However, the split of money — with the lion’s share heading for the studios — is in direct contrast with the process being utilized by other countries. So much so that the WGA was forced to sign an indemnification clause, protecting the societies from an eventual lawsuit:

There was good reason to believe American writers might one day sue, since the contrast with the way foreign-levy payments are handled in Europe and other nations is so stark. Under terms of the Berne Convention, in France, for example, foreign levies have been divided equally among authors, performers and producers since 1985, when the French government established Literary and Artistic Property statute No. 57-298. Similar statutes were enacted elsewhere: one-third to authors, one-third to performers and one-third to producers.

But let’s get back to the fate of non-WGA members. The guild has been collecting — and holding — money for these individuals for extended periods of time. They held themselves out as agents for non-WGA affiliated talent and, apparently, made scant effort to contact these individuals (the articles cites the case of Beverly Gray, noting that she’s not hard to find in Los Angeles; so true, we have her business card in the upper drawer of our desk). What is not clear from the article is if the WGA assesses the 5% fee it charges its members, ostensibly a handling charge, to these non-WGA members.

In this case, the guild should serve as a pass-through. They are not entitled to a cent of the money they’re collecting on behalf of non-members and, if rumors about holding the money for years are true (and since we’ve been hearing these rumors for just as long as the levies have existed, we suppose so), they owe considerable interest. Yeah, courts love that sort of thing.

The article also highlights a key point: figuring out who to pay is not as easy as it sounds (fair and balanced, that’s us). Certain rights, such as residuals and participations, are passed down to heirs via wills. What should be simple rapidly becomes complex, the more heir involved. Then there are those who move and don’t leave forwarding addresses. You laugh, but it’s more common than you think. These payments are not necessarily due every quarter — sometimes years can expire between payments and the post office stops forwarding after a certain period of time.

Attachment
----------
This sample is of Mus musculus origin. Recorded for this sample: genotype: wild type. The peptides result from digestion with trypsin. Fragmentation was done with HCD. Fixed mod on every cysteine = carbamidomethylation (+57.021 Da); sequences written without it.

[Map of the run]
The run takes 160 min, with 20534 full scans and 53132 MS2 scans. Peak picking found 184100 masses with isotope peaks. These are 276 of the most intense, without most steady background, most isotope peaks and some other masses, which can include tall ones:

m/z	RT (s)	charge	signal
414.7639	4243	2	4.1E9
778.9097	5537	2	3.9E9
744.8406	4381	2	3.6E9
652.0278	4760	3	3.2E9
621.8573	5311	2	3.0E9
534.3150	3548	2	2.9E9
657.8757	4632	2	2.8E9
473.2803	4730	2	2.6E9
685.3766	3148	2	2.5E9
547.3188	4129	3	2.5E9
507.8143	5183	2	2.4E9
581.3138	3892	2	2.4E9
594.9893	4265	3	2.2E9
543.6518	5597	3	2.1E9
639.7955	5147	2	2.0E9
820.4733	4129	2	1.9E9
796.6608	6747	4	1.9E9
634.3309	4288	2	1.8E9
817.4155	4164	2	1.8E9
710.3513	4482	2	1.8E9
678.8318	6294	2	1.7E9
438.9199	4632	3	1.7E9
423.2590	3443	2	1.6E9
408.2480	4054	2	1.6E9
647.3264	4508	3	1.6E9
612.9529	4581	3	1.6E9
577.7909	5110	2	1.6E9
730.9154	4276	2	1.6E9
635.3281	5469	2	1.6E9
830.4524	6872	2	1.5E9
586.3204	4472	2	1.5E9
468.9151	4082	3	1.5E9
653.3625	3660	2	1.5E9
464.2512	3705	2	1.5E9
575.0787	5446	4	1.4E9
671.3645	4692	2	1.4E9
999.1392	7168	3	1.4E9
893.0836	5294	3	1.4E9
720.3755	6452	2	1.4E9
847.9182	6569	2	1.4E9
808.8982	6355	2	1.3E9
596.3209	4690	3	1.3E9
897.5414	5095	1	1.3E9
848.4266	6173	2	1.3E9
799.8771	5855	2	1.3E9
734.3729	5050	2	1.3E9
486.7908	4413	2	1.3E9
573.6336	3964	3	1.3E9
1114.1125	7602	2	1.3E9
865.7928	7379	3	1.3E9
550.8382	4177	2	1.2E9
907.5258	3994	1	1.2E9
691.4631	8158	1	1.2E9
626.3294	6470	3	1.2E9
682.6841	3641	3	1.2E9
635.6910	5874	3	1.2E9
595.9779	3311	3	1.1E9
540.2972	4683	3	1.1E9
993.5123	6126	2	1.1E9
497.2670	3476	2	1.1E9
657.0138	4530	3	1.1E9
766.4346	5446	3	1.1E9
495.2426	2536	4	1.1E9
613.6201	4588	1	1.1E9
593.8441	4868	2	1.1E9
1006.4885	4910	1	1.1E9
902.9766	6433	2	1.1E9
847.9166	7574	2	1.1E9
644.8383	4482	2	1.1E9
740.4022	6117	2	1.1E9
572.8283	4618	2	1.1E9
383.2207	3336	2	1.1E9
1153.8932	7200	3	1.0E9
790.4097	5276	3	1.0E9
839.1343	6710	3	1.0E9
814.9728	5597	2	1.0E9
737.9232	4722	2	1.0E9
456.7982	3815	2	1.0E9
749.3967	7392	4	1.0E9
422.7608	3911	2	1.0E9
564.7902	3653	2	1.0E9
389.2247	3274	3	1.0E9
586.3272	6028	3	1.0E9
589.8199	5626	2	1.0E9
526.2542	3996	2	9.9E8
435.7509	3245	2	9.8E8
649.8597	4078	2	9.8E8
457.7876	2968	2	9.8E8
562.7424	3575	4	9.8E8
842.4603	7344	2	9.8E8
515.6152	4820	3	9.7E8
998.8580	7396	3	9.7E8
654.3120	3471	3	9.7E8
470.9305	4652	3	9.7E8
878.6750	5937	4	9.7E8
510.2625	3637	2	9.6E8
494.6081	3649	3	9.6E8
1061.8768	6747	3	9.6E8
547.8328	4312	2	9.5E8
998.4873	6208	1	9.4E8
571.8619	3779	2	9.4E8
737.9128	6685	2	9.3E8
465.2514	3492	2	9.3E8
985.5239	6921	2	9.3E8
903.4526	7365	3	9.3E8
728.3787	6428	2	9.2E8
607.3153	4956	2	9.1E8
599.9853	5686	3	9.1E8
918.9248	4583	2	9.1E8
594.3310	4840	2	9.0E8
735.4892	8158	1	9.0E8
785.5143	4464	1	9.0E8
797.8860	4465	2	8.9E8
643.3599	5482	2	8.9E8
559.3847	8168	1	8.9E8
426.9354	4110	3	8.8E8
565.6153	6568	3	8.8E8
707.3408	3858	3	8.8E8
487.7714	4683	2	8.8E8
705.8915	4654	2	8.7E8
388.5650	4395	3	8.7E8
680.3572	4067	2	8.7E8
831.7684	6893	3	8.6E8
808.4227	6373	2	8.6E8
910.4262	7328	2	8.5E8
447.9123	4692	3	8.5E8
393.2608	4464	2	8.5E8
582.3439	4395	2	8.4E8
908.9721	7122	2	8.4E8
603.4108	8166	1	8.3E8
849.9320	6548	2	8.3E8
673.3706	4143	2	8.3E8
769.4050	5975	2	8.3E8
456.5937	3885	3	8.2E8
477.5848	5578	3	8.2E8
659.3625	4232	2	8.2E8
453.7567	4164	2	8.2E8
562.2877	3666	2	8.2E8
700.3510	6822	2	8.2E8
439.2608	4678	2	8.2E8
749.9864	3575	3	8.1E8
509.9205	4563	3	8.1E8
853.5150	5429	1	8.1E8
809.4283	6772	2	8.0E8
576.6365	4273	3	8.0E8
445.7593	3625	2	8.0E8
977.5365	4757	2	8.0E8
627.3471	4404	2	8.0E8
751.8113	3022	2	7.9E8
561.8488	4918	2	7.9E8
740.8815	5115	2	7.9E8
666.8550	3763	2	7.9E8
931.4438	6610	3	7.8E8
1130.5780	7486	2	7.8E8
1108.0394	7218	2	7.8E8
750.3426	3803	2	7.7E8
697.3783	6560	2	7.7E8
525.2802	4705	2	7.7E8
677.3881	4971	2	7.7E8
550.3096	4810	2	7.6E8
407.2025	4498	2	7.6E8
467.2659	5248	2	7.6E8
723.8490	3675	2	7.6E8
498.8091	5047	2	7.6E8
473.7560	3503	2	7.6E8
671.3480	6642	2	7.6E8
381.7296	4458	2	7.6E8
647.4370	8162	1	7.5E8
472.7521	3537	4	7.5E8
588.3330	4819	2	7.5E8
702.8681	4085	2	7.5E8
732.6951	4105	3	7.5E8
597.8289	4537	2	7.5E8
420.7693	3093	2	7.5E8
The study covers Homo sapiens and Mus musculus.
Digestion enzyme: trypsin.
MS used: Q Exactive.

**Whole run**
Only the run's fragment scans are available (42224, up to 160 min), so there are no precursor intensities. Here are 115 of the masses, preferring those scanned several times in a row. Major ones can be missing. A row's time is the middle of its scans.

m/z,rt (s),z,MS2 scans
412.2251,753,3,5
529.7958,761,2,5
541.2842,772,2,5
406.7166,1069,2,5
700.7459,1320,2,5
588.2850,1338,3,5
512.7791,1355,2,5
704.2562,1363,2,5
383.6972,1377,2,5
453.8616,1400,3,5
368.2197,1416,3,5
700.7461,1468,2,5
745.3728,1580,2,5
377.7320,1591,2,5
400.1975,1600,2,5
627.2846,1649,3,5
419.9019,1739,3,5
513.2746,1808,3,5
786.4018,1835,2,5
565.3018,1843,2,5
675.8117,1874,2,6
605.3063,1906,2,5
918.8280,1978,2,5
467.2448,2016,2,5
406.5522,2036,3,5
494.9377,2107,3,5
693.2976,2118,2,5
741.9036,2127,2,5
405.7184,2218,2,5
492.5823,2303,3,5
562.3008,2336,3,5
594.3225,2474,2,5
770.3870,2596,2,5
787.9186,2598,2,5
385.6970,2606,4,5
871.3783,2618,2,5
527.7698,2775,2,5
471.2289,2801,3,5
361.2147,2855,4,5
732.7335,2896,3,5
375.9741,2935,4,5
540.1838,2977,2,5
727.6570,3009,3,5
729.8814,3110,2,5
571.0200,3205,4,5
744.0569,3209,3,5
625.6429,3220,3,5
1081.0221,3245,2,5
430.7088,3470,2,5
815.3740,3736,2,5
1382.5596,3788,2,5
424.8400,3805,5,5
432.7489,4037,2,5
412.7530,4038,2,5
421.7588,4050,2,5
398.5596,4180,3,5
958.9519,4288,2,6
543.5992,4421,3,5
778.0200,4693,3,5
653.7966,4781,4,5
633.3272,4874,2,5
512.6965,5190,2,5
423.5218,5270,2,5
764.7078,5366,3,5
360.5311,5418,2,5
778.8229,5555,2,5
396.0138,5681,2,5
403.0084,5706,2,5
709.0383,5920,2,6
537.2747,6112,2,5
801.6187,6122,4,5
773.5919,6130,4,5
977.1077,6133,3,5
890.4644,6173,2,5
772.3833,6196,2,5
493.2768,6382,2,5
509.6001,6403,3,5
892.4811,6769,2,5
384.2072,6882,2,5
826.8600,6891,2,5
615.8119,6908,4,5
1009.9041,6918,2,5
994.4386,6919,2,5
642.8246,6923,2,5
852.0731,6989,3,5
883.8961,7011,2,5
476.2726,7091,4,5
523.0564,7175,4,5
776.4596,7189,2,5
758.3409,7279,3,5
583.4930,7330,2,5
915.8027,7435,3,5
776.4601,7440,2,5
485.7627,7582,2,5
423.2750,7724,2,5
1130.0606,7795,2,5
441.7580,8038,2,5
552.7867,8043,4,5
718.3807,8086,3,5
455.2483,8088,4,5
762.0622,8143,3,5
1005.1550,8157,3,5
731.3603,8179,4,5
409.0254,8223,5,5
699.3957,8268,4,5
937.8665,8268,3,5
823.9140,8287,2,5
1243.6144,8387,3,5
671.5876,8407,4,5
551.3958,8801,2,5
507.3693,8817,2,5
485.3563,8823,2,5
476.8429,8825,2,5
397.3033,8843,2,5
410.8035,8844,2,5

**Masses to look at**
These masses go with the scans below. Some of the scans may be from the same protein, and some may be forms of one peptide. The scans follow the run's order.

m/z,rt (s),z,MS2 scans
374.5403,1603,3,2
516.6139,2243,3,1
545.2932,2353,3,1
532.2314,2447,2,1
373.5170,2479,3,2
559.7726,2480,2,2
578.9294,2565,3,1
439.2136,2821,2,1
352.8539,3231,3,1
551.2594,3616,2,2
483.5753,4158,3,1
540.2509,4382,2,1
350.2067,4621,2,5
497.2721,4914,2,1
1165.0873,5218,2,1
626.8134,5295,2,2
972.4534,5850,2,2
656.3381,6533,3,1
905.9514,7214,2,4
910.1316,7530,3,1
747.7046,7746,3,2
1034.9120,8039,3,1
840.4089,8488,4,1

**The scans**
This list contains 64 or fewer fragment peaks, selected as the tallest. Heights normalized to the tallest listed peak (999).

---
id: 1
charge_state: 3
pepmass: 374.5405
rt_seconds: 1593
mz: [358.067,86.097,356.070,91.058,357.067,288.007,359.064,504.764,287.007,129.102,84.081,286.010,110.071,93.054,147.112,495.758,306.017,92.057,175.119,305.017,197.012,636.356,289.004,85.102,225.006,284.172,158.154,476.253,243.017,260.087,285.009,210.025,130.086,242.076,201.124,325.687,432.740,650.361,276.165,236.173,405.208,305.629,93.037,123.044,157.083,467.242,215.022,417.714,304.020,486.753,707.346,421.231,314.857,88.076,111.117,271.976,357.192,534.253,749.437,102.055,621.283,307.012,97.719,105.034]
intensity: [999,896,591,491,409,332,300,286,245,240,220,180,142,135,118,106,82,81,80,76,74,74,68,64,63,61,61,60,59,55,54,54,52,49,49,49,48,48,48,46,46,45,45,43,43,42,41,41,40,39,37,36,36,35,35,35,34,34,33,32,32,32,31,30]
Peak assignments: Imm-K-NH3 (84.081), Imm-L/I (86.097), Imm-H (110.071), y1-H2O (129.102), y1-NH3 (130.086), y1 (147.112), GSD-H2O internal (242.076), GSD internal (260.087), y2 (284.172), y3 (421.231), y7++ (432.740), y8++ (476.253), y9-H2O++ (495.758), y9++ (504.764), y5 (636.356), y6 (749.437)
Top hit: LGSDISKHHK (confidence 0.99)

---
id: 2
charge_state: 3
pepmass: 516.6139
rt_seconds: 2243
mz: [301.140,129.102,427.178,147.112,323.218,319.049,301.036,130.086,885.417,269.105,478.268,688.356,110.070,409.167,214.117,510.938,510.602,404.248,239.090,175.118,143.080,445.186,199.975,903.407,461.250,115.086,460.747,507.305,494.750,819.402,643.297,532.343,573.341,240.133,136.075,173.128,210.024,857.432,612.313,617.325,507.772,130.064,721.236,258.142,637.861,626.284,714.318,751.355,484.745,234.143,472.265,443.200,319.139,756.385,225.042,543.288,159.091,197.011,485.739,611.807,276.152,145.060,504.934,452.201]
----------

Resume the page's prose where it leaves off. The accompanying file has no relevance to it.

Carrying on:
This gives us a little sympathy for the WGA when it comes to its own members; even the examples cited tend to overlook the facts. Staff are not looking at names on the batches of “undeliverable” checks. Yeah, there needs to be a better process, no doubt about it, and it appears there was a concerted effort to cover up or muddy the fact that the WGA wasn’t working too hard to find the payees, but it reminds us that keeping your records up-to-date with those who owe you money is critical.

And, yes, non-WGA members? There should have been some earth-moving to find them. Not the WGA’s money, you know. Though it’s certainly not the absolute definitive resource ever, the Internet Movie Database might have helped. That’s what it’s there for.

This is going to get worse before it gets better. SAG is involved. Writers, directors, and others are realizing they’re losing out on money. And the WGA doesn’t look too good here. Yeah, it’s time to pop some popcorn and sit back to watch this one play out.

File Under: Square Pegs

3 responses so far ↓

  • Will // May 7, 2007 at 8:08 am

    Writers have nowhere to turn. I am an aspiring one and held out hope for screenwriting because, hey, at least these writers had a union.

    Novelists don’t and they get screwed accordingly.

    Seems like the WGA is not any better than no union representation at all.

    No wonder our sotrytelling culture is declining. The US refuses to find a way to support its writers.

  • Stefan Avalos // May 14, 2007 at 11:09 am

    I invite you to look at the article I wrote for FADE IN magazine about this subject. I also went into great depth about the DGA.

    It will be on newstands this week, or you can read it online now (a rarity) at

    Will, don’t despair. Things will get better.

  • Scott // Mar 7, 2008 at 9:56 am

    Go here:
    Gives extensive proof and commentary on WGA Levy scandal as well as many other secret agreements.